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Tuesday, March 2, 2010

Pfister Artist Katie Musolff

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In 2004, Milwaukee’s Katie Musolff graduated from the Milwaukee Institute of Art and Design (MIAD) with a BFA in painting. Today, Musolff is making quite a name for herself. Speaking of her name, the young, well-known portrait artist jokes that all of the tall letters come at the end of her last name, and it’s pronounced moose-off.She smiles, explaining that this is like anti-moose spray, which hints at the time Musolff spends in Stoddard, Wis., a rural river town near La Crosse where she paints fish, mayflies and landscapes along with the people she meets there. The award-winning Musolff recently added another honor to her résumé: 2010 Pfister artist in residence. Beginning in April, Musolff will move her canvases, easels and oil paints into the Pfister Hotel for a one-year studio residency that she discusses with anticipation.

How will being the new Pfister artist in residence affect your time on the river?

This will change a little, but I’ll still spend time on the river and in Milwaukee—now more time at the Pfister studio. The river is very valuable for my art experience and how my career has grown since I’ve been there. My universe has been expanded. In the Pfister studio I hope to show seasonal paintings from the river and nature on the small wall. People and guests will be coming from outside Wisconsin. I want to remind them, while they’re in this very nice hotel, there’s more to Wisconsin than the city.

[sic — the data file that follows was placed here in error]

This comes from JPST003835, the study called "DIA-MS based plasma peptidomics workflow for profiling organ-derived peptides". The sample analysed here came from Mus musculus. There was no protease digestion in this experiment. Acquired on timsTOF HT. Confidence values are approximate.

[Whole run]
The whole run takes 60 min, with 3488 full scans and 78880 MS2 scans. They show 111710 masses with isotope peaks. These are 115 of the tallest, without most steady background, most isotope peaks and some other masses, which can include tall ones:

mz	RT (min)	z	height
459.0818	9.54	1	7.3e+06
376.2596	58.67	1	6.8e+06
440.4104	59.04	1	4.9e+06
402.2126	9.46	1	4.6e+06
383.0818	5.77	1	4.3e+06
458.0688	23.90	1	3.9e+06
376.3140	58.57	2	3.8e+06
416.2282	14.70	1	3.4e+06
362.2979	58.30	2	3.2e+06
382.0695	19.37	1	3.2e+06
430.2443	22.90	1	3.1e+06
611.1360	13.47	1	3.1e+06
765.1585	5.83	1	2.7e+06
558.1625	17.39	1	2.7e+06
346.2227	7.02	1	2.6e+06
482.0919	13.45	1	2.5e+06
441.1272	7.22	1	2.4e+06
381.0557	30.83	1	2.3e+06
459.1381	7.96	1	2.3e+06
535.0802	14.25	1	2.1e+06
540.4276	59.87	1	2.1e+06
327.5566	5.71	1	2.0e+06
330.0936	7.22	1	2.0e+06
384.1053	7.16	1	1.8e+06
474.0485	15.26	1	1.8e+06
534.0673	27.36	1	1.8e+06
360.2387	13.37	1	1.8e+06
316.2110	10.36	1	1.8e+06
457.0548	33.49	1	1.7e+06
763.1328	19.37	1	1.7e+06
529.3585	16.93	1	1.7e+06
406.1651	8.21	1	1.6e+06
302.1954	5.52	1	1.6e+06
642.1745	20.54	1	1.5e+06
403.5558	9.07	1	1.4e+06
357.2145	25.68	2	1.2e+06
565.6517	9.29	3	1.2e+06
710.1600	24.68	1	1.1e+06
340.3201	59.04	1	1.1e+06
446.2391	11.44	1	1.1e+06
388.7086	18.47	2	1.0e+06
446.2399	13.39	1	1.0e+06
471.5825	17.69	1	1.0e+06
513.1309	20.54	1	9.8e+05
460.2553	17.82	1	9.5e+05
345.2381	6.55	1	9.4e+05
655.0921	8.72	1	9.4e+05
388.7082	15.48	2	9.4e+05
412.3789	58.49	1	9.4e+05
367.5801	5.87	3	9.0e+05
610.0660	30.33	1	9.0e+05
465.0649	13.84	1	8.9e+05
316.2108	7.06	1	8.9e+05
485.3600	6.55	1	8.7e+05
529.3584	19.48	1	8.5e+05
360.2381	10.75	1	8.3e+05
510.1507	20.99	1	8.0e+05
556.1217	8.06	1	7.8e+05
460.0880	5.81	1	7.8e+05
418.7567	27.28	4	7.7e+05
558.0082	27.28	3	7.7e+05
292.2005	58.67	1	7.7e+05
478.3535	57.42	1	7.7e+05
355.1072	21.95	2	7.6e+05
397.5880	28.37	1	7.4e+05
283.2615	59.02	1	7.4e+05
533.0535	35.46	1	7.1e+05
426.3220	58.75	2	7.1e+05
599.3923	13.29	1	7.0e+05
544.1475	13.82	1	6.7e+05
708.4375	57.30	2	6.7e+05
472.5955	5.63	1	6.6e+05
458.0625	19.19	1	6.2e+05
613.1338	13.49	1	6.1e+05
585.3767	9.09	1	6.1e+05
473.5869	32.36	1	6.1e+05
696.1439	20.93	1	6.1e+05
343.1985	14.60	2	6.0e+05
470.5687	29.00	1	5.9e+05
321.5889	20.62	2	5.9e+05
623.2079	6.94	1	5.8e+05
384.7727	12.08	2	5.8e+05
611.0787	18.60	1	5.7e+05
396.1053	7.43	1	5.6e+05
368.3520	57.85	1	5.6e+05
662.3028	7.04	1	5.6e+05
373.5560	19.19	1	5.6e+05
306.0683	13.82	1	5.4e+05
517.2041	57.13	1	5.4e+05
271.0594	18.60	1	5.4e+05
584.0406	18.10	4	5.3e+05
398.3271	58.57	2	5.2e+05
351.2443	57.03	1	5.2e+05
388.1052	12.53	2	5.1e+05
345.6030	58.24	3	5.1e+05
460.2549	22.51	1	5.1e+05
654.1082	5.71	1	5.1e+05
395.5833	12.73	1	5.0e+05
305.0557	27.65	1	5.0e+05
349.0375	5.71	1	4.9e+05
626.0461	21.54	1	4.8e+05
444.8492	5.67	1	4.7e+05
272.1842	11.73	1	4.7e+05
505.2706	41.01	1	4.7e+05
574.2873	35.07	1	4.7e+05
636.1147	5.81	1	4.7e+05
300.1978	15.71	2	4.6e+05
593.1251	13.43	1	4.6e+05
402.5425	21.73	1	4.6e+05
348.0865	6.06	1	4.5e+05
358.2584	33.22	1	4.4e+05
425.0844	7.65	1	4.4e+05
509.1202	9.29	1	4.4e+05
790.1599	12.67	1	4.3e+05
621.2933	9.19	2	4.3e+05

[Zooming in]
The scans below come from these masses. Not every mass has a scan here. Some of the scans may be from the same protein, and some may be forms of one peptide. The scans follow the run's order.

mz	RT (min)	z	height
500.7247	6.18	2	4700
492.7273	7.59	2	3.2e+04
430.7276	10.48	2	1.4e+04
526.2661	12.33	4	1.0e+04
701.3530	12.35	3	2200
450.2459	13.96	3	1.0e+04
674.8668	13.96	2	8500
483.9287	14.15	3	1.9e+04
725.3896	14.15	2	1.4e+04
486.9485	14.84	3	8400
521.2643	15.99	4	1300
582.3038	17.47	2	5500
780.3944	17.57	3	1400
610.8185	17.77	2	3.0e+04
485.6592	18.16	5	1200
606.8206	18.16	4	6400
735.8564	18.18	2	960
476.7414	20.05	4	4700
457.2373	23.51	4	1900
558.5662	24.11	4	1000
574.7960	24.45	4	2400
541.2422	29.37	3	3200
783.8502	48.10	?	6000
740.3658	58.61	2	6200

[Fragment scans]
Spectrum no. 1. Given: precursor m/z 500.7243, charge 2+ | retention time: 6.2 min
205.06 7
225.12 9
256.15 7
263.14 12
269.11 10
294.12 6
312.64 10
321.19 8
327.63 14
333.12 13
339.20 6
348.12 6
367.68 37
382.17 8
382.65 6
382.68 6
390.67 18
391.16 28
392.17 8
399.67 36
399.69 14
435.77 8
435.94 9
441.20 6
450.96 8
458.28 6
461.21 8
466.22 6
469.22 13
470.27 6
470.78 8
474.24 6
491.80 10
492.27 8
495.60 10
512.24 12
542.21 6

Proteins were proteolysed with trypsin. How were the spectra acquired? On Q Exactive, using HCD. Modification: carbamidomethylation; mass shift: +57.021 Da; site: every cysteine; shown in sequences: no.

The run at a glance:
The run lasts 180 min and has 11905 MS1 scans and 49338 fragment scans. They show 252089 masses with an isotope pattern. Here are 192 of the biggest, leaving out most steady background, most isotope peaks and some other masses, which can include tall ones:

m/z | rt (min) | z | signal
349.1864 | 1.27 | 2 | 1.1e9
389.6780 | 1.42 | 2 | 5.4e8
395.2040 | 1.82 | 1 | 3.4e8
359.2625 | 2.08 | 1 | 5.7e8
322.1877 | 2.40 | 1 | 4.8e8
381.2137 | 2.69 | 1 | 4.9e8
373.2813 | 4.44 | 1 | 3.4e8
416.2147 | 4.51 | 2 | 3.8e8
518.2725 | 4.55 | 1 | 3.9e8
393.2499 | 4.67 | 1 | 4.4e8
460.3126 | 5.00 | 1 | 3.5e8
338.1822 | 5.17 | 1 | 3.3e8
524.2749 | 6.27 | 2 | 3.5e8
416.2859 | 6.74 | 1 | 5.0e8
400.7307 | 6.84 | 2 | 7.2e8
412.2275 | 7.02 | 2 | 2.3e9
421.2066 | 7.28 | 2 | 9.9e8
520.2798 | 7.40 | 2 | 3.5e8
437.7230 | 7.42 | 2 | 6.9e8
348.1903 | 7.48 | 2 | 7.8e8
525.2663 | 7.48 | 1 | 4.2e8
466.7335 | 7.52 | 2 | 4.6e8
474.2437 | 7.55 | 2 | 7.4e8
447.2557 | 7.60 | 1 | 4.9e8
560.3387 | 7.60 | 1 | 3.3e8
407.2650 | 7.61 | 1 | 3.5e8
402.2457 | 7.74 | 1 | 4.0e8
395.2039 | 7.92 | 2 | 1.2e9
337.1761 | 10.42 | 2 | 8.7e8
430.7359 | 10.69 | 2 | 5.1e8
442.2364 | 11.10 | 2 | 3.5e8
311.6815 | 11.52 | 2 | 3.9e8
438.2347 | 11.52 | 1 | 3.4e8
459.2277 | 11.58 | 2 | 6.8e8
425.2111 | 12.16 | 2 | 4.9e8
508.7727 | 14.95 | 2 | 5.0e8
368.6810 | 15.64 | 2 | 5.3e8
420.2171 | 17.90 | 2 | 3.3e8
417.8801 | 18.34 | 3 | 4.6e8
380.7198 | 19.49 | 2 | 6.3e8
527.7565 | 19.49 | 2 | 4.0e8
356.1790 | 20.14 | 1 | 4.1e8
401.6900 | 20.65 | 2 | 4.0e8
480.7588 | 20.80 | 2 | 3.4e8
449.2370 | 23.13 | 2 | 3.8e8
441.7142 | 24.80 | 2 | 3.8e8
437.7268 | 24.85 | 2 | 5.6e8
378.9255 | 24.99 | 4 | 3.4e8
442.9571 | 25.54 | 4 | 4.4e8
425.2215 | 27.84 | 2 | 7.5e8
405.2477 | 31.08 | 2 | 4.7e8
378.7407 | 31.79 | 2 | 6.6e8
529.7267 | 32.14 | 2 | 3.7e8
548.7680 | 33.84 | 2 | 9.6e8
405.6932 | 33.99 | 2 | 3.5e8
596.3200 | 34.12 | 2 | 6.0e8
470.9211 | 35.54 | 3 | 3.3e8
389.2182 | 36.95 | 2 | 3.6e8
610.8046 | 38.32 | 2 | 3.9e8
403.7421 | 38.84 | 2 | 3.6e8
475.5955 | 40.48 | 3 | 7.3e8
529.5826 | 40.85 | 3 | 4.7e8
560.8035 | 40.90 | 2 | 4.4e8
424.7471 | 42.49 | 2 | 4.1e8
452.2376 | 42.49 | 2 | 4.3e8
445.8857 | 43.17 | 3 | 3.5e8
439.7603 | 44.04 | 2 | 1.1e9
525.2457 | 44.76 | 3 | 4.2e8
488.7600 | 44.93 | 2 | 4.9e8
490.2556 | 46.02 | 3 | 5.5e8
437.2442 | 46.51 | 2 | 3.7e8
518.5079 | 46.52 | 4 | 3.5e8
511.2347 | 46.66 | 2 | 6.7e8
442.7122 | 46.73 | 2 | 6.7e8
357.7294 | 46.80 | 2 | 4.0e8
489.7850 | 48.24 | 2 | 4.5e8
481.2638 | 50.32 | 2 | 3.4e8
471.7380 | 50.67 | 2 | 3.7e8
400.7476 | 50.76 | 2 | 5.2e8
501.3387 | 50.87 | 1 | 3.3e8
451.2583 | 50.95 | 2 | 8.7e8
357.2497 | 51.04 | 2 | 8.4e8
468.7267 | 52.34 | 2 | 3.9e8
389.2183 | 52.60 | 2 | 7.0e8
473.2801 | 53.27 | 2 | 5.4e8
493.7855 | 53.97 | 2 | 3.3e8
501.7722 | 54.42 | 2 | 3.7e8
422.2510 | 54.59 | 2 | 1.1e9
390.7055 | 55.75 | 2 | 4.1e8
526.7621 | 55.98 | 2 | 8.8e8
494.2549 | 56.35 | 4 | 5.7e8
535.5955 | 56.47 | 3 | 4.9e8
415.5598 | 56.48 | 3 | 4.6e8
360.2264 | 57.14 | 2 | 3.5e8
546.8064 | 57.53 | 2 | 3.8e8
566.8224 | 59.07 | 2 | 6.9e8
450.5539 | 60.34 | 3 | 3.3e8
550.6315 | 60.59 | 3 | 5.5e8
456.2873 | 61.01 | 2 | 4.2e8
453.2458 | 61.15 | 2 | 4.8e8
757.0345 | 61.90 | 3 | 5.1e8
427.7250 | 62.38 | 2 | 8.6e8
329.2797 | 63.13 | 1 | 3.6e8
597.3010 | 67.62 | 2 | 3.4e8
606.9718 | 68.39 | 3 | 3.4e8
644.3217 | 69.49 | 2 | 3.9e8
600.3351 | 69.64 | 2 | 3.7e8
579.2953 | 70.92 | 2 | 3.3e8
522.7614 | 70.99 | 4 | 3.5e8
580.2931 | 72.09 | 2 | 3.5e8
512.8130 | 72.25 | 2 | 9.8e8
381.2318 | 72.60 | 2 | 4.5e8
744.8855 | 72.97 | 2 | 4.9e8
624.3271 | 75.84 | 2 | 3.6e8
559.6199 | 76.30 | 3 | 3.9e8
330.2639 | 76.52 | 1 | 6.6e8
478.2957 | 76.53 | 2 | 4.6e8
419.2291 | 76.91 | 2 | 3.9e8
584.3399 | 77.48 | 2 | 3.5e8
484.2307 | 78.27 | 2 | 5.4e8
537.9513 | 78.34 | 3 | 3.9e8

How will you incorporate your signature portrait paintings into the residency?

When I’m at the Pfister, I’ll begin my “Pfister Project.” I would make at least four to six paintings of people who work there, in the tradition of painting everyday people. I don’t want to be a court painter. I want to paint the people who make the hotel what it is—the mechanics of the Pfister, the people who make the hotel work. They actually have a number of people who have been there over 25 years and have a 25-year club.

What excites you about these Pfister portraits?

When I paint portraits I’m talking to the people all the time while I paint. Portrait painting is taking the time to be with people, listening to them, because they matter. Think of all the things I can learn about the Pfister painting the people there—every ghost story, every hidden space, every person who has been there over the years. People can be much more interesting than they let on.

What other plans do you have for this year as artist in residence?

I see the Pfister residency as a lot of challenges, and they give you a wide public platform for your work. You even have the opportunity to curate shows. I do hope to educate people about Wisconsin. I want to explore all that is part of the Pfister.

Contact Katie Musolff at www.katiemusolff.com or Milwaukee’s Elaine Erickson Gallery.